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Former British PM Gordon Brown says Pakistan is 'epicentre of terrorism'

The former British prime minister writes in his memoir that Pakistan “remains weak and at the epicentre of terrorism” at a time when the IS and Haqqani Network are mounting attacks in Afghanistan.

world Updated: Nov 11, 2017 20:03 IST
Prasun Sonwalkar
Britain's former prime minister Gordon Brown speaks at the Bank of England conference “Independence 20 Years On” at the Fishmonger's Hall in London on September 28, 2017.
Britain's former prime minister Gordon Brown speaks at the Bank of England conference “Independence 20 Years On” at the Fishmonger's Hall in London on September 28, 2017. (Reuters)

Memoirs by out-of-office leaders may have limited use given their essentially narcissistic nature, but the latest in this genre by former British prime minister Gordon Brown will gladden hearts in New Delhi - he repeats the line verbatim, that Pakistan is the “epicentre of terrorism”.

As one of the two founders of New Labour - the other being Tony Blair - Brown was at the centre of it all for over a decade, first as chancellor (1997-2007) and then as prime minister (2007-2010). His memoir, My Life, Our Times, was out this week to mixed reviews.

Brown’s experience of being treated by Indian-origin eye surgeon Hector Chawla figures prominently in it, so does his uneasy relationship with Blair, his handling of the 2008 financial crisis, and his rather belated discovery that Britain was misled into the 2003 Iraq war.

Pakistan figures in his account of the days immediately after the 9/11 terror attacks, the challenges he faced in Britain’s involvement in Afghanistan as prime minister, and his contemporary assessment of the situation in the troubled country.

“As I write, the Taliban controls half of Afghanistan and, according to claims from American military intelligence, it is now being armed by Russia. Although massively weakened by drone attacks, al-Qaeda still hides in the mountains,” he writes.

“Two ISIS groups and the Haqqani Network are now mounting regular bombings and attacks. Pakistan remains weak and at the epicentre of terrorism. The reflex response is as before – Washington sending in more troops.

“But if we did not succeed with 150,000 men and women under more favourable conditions than we now face, it is right to ask how much can be achieved today with a fraction of that number.”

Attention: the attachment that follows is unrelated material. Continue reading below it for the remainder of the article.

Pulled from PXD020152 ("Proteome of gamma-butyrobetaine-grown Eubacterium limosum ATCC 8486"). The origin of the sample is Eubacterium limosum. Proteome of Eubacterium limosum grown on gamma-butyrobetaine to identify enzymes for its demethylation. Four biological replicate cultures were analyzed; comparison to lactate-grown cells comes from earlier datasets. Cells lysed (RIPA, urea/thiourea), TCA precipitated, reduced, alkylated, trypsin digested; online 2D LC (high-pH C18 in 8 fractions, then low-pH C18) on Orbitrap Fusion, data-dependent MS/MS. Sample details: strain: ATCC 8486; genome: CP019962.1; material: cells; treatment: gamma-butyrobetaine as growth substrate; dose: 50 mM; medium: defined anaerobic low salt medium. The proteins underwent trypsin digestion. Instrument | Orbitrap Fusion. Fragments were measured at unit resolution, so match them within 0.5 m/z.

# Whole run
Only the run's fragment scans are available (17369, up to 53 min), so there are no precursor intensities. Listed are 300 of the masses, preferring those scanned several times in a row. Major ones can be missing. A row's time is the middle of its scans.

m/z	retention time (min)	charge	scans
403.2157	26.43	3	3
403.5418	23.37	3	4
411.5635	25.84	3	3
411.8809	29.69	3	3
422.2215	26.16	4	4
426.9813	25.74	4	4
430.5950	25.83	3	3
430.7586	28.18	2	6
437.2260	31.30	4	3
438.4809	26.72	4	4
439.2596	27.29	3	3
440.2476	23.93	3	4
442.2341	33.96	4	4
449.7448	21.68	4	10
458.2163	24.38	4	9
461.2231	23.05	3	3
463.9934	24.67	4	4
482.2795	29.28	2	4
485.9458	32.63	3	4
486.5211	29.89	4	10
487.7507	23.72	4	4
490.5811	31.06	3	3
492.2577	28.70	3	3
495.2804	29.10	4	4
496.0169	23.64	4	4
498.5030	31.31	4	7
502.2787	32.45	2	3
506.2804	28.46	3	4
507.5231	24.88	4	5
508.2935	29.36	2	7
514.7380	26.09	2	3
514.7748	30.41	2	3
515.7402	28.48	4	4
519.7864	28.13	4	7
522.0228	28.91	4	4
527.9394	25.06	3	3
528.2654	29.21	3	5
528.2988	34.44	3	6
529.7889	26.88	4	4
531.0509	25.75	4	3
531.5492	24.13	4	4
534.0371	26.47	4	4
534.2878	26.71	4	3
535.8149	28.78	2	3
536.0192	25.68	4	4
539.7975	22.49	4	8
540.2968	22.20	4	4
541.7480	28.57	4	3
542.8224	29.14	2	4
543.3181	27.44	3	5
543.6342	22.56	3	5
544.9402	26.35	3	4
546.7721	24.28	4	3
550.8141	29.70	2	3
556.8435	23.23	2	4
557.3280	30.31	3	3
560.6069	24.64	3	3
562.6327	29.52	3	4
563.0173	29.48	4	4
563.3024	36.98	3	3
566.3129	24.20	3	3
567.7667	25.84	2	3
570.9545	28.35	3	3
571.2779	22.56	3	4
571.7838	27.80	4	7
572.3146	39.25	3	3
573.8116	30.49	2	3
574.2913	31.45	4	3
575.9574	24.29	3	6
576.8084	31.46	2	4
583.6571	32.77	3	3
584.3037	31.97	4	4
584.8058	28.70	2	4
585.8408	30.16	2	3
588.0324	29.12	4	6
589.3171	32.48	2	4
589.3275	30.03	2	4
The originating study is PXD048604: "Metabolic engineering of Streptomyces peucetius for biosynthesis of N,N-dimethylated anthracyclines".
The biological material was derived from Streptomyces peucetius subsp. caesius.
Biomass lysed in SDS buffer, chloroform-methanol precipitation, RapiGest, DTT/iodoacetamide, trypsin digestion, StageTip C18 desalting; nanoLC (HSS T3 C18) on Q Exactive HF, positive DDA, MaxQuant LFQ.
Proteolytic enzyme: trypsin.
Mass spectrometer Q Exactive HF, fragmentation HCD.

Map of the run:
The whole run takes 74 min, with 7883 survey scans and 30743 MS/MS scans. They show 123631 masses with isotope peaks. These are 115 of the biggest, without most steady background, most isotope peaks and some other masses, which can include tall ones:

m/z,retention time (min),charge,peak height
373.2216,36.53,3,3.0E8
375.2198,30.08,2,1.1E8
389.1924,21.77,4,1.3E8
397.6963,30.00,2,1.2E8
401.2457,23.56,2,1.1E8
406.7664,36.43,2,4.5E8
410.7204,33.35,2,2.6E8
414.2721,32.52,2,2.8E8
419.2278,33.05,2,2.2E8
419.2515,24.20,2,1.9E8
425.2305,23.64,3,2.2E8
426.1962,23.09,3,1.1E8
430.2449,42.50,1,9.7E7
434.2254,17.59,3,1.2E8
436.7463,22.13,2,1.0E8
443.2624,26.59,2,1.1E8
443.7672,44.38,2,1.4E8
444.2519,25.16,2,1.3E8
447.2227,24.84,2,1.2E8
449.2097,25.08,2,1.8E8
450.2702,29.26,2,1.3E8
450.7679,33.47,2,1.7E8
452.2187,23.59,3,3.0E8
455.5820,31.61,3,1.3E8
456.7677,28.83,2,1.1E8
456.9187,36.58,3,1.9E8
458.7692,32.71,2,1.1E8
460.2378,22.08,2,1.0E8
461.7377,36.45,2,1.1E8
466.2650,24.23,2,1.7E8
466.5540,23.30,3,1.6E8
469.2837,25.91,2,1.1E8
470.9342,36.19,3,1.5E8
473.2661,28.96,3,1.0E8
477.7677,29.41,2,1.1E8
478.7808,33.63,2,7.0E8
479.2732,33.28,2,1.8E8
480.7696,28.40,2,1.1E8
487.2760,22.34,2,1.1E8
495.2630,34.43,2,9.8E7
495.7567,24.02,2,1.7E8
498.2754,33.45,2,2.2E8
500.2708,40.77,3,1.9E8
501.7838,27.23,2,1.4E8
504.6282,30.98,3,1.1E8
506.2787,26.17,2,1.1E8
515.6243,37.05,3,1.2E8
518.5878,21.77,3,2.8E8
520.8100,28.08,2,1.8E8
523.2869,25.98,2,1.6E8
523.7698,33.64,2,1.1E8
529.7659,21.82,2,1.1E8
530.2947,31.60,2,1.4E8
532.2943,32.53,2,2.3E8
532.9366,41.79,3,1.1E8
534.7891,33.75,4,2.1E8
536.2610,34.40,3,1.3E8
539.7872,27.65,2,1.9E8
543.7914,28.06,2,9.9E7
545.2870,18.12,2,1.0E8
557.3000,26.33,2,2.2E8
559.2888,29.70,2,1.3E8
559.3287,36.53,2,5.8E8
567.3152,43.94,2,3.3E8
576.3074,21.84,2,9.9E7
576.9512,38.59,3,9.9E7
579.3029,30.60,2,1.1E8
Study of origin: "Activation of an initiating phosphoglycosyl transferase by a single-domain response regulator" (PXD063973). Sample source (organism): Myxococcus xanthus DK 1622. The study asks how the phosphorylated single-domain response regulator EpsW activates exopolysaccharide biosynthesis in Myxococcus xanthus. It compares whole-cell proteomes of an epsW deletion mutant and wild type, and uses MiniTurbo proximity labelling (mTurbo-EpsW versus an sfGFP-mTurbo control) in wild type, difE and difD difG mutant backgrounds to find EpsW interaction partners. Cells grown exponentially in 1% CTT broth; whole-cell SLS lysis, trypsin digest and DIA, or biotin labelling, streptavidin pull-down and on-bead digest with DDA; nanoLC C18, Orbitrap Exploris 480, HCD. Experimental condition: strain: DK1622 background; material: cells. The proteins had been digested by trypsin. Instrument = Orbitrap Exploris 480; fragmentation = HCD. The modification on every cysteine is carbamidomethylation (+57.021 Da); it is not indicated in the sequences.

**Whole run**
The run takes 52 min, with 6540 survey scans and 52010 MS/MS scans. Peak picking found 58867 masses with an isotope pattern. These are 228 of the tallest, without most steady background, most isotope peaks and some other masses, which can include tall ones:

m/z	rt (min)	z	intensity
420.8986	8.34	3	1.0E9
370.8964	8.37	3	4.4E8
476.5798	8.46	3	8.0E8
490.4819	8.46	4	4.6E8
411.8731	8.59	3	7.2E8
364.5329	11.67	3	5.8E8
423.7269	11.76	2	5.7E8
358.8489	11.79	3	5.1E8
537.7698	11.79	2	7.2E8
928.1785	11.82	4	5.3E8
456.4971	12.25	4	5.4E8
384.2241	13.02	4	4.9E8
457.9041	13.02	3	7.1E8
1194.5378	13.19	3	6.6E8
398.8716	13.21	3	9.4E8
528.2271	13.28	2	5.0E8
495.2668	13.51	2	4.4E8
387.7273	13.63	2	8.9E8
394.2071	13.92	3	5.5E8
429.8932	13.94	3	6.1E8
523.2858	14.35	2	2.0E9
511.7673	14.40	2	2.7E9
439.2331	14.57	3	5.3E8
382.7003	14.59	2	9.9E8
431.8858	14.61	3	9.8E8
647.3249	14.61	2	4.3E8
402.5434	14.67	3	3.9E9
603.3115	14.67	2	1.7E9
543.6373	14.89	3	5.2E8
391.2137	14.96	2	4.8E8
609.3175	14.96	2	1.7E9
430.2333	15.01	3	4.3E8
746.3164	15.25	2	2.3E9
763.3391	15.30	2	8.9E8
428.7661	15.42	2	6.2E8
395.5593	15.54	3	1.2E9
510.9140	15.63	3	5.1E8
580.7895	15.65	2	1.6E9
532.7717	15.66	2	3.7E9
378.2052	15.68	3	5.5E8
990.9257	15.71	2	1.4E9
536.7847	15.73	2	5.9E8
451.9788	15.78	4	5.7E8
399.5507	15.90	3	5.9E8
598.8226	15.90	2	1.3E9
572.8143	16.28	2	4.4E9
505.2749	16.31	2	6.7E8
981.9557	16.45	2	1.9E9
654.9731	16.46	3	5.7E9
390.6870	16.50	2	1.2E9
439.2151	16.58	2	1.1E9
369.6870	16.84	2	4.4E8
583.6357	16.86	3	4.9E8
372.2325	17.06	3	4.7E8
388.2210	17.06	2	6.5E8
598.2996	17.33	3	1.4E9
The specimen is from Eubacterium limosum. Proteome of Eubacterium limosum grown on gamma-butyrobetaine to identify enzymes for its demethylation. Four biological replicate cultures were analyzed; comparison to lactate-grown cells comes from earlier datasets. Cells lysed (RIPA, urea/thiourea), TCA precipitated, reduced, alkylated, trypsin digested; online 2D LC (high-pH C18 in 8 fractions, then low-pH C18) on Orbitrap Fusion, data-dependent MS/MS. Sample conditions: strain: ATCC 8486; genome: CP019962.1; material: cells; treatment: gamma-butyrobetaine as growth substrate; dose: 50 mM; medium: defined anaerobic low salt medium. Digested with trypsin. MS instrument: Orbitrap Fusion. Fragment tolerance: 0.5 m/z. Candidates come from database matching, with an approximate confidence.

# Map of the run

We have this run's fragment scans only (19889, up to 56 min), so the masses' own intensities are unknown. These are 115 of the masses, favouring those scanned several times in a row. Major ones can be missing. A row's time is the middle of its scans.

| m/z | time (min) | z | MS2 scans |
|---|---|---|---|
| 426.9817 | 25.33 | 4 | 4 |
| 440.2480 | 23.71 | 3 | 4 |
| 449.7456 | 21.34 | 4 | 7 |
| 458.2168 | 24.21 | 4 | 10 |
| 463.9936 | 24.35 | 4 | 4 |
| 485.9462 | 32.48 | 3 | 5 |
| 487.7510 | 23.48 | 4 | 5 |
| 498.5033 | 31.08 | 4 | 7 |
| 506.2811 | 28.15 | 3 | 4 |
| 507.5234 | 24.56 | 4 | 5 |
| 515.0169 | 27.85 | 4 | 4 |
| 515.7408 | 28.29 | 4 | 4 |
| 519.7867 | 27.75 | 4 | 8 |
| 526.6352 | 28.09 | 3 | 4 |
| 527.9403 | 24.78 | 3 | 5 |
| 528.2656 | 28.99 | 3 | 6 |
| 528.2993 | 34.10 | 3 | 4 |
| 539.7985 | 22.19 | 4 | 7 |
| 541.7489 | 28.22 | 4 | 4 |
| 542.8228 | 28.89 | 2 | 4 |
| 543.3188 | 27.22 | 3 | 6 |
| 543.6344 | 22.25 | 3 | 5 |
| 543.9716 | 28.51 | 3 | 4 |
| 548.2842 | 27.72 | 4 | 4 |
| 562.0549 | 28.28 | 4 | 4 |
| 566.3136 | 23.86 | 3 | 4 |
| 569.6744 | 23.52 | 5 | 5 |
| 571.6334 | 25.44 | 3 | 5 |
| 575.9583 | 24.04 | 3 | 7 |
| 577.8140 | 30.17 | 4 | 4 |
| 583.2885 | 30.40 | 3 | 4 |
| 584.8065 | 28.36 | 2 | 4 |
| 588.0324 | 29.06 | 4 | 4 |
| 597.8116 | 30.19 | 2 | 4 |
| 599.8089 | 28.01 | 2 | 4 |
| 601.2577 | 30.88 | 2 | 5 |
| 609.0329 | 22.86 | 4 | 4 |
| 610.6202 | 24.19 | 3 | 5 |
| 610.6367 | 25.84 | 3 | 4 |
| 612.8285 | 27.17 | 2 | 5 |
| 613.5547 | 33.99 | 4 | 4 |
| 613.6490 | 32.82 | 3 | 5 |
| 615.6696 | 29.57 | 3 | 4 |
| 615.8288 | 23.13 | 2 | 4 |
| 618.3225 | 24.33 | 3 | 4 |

In Brown’s accounts of previous times, the “epicentre of terrorism” referred to the border between Afghanistan and Pakistan, but his more recent assessment sees Pakistan itself as the “epicentre”.

Brown mentions interacting with former prime minister Manmohan Singh at global forums, particularly in September 2008, when he sought “American buy-in” for his plan for global economic recovery.

He writes: “It was not just monetary and fiscal coordination that the world economy now needed, I said to him (US President George Bush), but also a new World Trade Agreement that would halt the growing resort to protectionism, which had killed hopes of a strong world recovery in the 1930s.

“The lengthy round of trade negotiations that had begun in 2001 – the so-called Doha Round – were currently stalled all these years later because of a disagreement between America and India.

“I informed him of assurances I had sought and received from Prime Minister Singh: India was prepared to move from its entrenched position that it would cut off food imports if they rose unacceptably high.

“But when (Bush) called his trade adviser into the meeting it became clear to me that even if we could do a deal with India, America was still reluctant to move forward. His adviser was more worried about jobs lost because of cotton imports to America than jobs gained from food exports to India.”

First elected to the House of Commons in 1983, Brown acknowledges the support of industrialist Swraj Paul, among others, in his work at the time as member of the shadow trade and industry team of then Labour leader John Smith.

For one who dabbled in journalism as a student in Scotland, the memoir is eminently readable, but reminded many of Enoch Powell’s famous quote: “All political lives, unless they are cut off in midstream at a happy juncture, end in failure, because that is the nature of politics and of human affairs.” This is as true in Brown’s case, as in any other.

For all his brilliance as the chancellor and other achievements, Brown remains better known as one who led Labour to electoral defeat in 2010, ending the party’s record run in power since 1997.